Throughout the mid-20th century, Osage dancer Maria Tallchief wowed audiences with her graceful, gravity-defying performances. Now, the barrier-breaking ballerina is the latest woman featured on the United States quarter.
This week, the U.S. Mint unveiled the newest coin in its American Women Quarters Program, which celebrates prominent women throughout history by placing their likenesses on the reverse side of special quarters. The Secretary of the Treasury selects the honorees in consultation with the Smithsonian’s American Women’s History Initiative, the National Women’s History Museum and the bipartisan Women’s Caucus. The Mint began shipping the Tallchief quarters on October 23.
The dancer was born in 1925 on Osage Nation land in northern Oklahoma. Her name was Elizabeth Marie Tall Chief, but she later decided to combine her last name into one word and go by her middle name.
Tallchief and her sister, Marjorie, began taking dance lessons as young girls. The family—which lived on money from oil discovered on Osage Nation land—spent many summers at a resort in Colorado.
“Every July and August, my parents drove to Colorado Springs, where Daddy played golf and Mother, Marjorie and I played in the pool of the Broadmoor Hotel,” wrote Tallchief in her 1997 autobiography. “When I was three, Mother took me for my first ballet lesson in the Broadmoor's basement. What I remember most is that the ballet teacher told me to stand straight and turn each of my feet out to the side, the first position. I couldn't believe it. But I did what I was told.”
Later, the family moved to Beverly Hills, California, where the girls continued their music and dance studies. At age 17, Tallchief moved to New York City, where she was selected to join the Ballet Russe de Monte Carlo, a renowned ballet company.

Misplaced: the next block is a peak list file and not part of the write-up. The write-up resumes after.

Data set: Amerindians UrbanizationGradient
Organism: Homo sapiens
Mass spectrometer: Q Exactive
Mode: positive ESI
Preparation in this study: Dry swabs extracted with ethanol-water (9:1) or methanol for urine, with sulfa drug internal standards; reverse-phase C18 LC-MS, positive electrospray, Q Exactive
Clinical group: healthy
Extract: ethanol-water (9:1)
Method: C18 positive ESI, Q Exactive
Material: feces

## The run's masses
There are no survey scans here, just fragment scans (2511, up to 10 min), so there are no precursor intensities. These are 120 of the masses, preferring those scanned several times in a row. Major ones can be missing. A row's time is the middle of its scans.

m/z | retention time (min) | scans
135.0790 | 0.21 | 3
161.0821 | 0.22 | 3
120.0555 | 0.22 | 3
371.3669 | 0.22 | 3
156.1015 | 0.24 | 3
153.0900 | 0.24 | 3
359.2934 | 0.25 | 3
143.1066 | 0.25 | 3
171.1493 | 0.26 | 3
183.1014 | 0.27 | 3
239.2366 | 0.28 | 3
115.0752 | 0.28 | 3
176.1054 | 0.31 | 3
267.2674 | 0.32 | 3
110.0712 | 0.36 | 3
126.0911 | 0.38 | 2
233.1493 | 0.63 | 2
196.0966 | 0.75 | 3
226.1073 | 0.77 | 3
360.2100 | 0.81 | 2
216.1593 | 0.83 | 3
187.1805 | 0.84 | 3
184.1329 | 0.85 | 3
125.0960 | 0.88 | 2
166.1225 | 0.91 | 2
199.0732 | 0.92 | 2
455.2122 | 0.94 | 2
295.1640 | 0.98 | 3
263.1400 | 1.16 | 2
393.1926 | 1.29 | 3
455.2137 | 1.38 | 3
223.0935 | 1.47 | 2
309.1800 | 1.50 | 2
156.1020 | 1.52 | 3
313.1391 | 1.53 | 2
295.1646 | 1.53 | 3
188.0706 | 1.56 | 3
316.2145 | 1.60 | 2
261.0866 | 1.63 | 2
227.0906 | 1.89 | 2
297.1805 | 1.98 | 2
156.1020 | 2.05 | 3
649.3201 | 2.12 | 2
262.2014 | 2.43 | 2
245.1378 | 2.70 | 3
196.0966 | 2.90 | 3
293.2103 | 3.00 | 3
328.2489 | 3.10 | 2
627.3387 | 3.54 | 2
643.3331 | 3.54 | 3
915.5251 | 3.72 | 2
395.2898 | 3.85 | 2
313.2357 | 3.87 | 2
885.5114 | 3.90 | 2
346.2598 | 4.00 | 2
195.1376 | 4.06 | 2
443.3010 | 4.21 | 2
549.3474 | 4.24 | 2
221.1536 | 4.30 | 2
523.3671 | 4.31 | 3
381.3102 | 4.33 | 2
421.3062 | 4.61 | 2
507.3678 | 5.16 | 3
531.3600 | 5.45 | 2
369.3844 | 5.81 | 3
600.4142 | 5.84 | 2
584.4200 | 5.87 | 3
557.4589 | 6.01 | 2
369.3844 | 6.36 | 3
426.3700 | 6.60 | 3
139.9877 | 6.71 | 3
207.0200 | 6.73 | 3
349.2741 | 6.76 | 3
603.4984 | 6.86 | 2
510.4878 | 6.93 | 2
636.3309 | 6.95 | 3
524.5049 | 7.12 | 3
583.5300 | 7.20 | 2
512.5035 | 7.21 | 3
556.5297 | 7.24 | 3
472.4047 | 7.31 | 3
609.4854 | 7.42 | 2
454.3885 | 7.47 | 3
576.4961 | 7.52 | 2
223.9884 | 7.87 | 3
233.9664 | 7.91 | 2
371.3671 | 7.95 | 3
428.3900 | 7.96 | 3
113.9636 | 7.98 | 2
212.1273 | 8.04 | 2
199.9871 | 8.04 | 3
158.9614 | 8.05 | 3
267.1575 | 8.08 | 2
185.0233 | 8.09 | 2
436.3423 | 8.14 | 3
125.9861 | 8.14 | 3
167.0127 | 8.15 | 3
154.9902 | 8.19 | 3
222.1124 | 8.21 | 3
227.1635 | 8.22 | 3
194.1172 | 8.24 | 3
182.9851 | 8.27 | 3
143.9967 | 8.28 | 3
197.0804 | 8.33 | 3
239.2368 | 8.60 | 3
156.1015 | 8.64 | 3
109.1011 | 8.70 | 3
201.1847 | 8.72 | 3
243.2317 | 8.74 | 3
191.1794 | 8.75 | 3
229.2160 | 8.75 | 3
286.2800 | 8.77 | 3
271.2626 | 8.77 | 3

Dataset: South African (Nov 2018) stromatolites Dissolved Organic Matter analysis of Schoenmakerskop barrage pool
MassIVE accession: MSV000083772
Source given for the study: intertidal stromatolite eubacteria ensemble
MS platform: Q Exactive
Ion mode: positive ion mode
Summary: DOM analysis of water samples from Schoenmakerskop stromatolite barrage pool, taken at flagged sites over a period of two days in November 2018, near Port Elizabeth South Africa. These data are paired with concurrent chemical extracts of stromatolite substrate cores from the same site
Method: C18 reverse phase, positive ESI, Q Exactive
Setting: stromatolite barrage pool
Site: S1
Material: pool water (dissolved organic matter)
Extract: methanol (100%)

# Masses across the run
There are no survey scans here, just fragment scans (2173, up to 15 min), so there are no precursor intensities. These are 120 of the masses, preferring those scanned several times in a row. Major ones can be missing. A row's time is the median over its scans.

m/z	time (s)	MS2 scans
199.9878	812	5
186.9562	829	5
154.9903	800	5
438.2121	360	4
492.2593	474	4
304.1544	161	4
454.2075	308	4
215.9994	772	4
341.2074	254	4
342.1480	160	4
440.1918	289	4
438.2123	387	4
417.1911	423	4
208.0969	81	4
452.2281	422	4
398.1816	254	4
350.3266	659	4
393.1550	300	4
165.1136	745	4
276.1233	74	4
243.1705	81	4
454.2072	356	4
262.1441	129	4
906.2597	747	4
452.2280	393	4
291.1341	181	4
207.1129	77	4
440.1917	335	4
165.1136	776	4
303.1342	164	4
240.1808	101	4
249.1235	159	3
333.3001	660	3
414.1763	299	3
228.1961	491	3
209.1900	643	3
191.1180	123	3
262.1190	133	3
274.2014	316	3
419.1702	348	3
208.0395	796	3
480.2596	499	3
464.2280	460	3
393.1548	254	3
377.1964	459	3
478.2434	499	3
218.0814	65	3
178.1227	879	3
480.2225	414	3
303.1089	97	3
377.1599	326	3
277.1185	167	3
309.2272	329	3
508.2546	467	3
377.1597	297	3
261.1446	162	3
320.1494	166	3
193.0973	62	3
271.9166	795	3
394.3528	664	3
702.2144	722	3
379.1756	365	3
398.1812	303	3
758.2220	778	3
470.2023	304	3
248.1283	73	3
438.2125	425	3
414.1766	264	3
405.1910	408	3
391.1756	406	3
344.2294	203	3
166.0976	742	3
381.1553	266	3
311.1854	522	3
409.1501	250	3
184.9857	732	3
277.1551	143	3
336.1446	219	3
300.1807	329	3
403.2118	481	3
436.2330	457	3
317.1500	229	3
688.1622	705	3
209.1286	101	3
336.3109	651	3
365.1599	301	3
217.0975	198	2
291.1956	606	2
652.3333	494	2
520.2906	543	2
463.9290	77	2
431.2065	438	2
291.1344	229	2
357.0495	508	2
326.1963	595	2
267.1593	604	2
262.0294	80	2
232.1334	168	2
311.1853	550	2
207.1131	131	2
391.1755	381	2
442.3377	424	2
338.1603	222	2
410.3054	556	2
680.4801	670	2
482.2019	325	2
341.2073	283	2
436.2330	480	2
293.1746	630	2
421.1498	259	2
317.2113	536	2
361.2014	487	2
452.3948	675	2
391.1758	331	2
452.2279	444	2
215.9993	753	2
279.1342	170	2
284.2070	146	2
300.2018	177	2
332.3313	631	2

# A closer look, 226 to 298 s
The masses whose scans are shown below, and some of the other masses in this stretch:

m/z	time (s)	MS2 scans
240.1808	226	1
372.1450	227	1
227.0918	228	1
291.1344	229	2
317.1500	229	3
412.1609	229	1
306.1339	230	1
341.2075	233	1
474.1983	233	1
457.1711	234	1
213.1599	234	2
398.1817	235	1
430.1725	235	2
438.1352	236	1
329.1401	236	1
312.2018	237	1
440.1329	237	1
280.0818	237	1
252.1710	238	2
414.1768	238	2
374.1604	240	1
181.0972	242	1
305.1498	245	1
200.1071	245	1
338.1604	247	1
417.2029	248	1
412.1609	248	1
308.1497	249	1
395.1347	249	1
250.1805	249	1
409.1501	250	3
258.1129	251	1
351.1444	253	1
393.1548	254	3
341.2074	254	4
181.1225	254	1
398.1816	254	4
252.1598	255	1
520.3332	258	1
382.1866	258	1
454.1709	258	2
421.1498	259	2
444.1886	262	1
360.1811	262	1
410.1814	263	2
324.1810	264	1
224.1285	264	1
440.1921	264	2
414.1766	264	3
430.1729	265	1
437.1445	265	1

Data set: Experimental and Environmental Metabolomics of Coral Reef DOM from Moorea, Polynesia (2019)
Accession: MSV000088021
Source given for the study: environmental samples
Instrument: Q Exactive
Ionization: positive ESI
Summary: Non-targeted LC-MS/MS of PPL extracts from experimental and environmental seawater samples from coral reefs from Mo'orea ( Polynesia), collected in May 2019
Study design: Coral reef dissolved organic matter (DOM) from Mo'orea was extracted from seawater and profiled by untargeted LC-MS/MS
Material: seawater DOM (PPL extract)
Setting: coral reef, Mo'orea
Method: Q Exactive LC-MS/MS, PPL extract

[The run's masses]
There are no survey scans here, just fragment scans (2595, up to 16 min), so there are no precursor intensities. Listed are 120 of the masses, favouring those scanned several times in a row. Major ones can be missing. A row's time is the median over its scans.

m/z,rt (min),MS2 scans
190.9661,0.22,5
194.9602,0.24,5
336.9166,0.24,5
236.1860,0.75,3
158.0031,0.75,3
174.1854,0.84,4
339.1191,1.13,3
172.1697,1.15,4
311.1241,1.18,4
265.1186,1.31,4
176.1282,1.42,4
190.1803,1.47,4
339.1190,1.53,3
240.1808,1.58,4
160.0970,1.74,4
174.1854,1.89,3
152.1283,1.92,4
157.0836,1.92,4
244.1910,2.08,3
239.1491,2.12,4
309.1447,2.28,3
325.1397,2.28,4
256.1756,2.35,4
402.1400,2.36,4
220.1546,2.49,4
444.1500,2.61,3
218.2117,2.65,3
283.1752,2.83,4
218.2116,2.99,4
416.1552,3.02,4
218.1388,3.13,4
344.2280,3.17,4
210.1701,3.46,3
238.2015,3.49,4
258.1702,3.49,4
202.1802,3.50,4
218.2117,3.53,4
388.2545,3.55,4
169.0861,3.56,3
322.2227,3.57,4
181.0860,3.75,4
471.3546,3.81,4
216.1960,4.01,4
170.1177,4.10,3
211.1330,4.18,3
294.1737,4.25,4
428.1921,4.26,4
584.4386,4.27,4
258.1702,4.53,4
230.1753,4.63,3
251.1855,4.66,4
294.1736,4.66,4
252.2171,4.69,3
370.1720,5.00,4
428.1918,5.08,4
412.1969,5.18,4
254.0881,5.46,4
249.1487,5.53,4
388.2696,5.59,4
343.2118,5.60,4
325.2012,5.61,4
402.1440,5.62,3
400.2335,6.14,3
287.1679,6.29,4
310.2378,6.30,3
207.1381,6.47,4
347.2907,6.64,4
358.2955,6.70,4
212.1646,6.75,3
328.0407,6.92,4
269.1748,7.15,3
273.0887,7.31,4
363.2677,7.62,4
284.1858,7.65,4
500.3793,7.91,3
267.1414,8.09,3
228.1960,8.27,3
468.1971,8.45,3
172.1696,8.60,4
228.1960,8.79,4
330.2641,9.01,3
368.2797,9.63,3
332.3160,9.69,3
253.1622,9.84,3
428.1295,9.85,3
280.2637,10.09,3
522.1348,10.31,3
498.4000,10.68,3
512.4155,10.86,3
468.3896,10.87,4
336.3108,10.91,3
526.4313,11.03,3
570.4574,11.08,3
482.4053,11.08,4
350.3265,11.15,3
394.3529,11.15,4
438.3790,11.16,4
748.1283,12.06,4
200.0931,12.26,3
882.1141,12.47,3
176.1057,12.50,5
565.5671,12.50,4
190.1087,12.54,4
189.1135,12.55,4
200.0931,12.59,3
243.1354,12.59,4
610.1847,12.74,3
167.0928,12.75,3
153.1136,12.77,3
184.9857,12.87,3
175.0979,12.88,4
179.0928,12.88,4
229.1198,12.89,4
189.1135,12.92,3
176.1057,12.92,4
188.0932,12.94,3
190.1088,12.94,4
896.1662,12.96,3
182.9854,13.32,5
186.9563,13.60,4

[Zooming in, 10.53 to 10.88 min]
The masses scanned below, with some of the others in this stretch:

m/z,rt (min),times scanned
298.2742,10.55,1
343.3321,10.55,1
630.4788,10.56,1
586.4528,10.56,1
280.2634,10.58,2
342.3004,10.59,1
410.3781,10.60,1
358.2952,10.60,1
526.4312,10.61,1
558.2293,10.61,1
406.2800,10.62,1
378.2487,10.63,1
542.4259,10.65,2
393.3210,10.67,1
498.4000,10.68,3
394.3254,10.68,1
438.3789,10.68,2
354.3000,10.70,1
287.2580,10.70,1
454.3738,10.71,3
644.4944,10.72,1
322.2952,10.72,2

In 1946, she married well-known choreographer George Balanchine and followed him to Paris, where she became the first American to perform with the Paris Opera Ballet. Later, after Balanchine co-founded what’s now known as the New York City Ballet, she became America’s first big prima ballerina.
This was a big accomplishment, but Tallchief “wasn’t concerned about fame,” her daughter, Elise Paschen, tells National Geographic’s Erin Blakemore.
“What she really cared about was the art in and of itself,” adds Paschen. “She was magnificent.”
Tallchief dazzled audiences throughout the 1950s and early ’60s before retiring in 1966. Together with her sister Marjorie, she co-founded the Chicago City Ballet in the 1970s. She was later inducted into the National Women’s Hall of Fame and received a Kennedy Center Honor. She died in 2013 at the age of 88.
One of Tallchief’s most iconic roles was the title character in The Firebird in 1949. On the new U.S. quarter, sculptor Joseph Menna and designer Benjamin Sowards depict Tallchief floating through the air in the middle of a dramatic leap while in costume for this role.
The quarter features her name in English alongside her Osage name—“Wa-Xthe-Thoṉba” —written in Osage orthography. Her grandmother selected her Osage name, which means “Two Standards,” to describe her two identities: as a ballerina and as a member of the Osage Nation, per the U.S. Mint.
Other women honored by the American Women Quarters Program include Chinese-American actress Anna May Wong, poet and activist Maya Angelou and first lady Eleanor Roosevelt. The initiative started in 2022 and will continue through 2025.
Tallchief was one of five Native American ballerinas from Oklahoma who became known collectively as the “Five Moons.” The other dancers were her sister, Marjorie, as well as Myra Yvonne Chouteau, Rosella Hightower and Moscelyne Larkin.
Last year, thieves cut down a statue of Marjorie Tallchief that stood in front of the Tulsa Historical Society and Museum as part of a broader display honoring the Five Moons. Earlier this week, on the same day Tallchief’s new quarter was revealed, the museum unveiled a replacement statue, reports News On 6’s Chloe Abbott.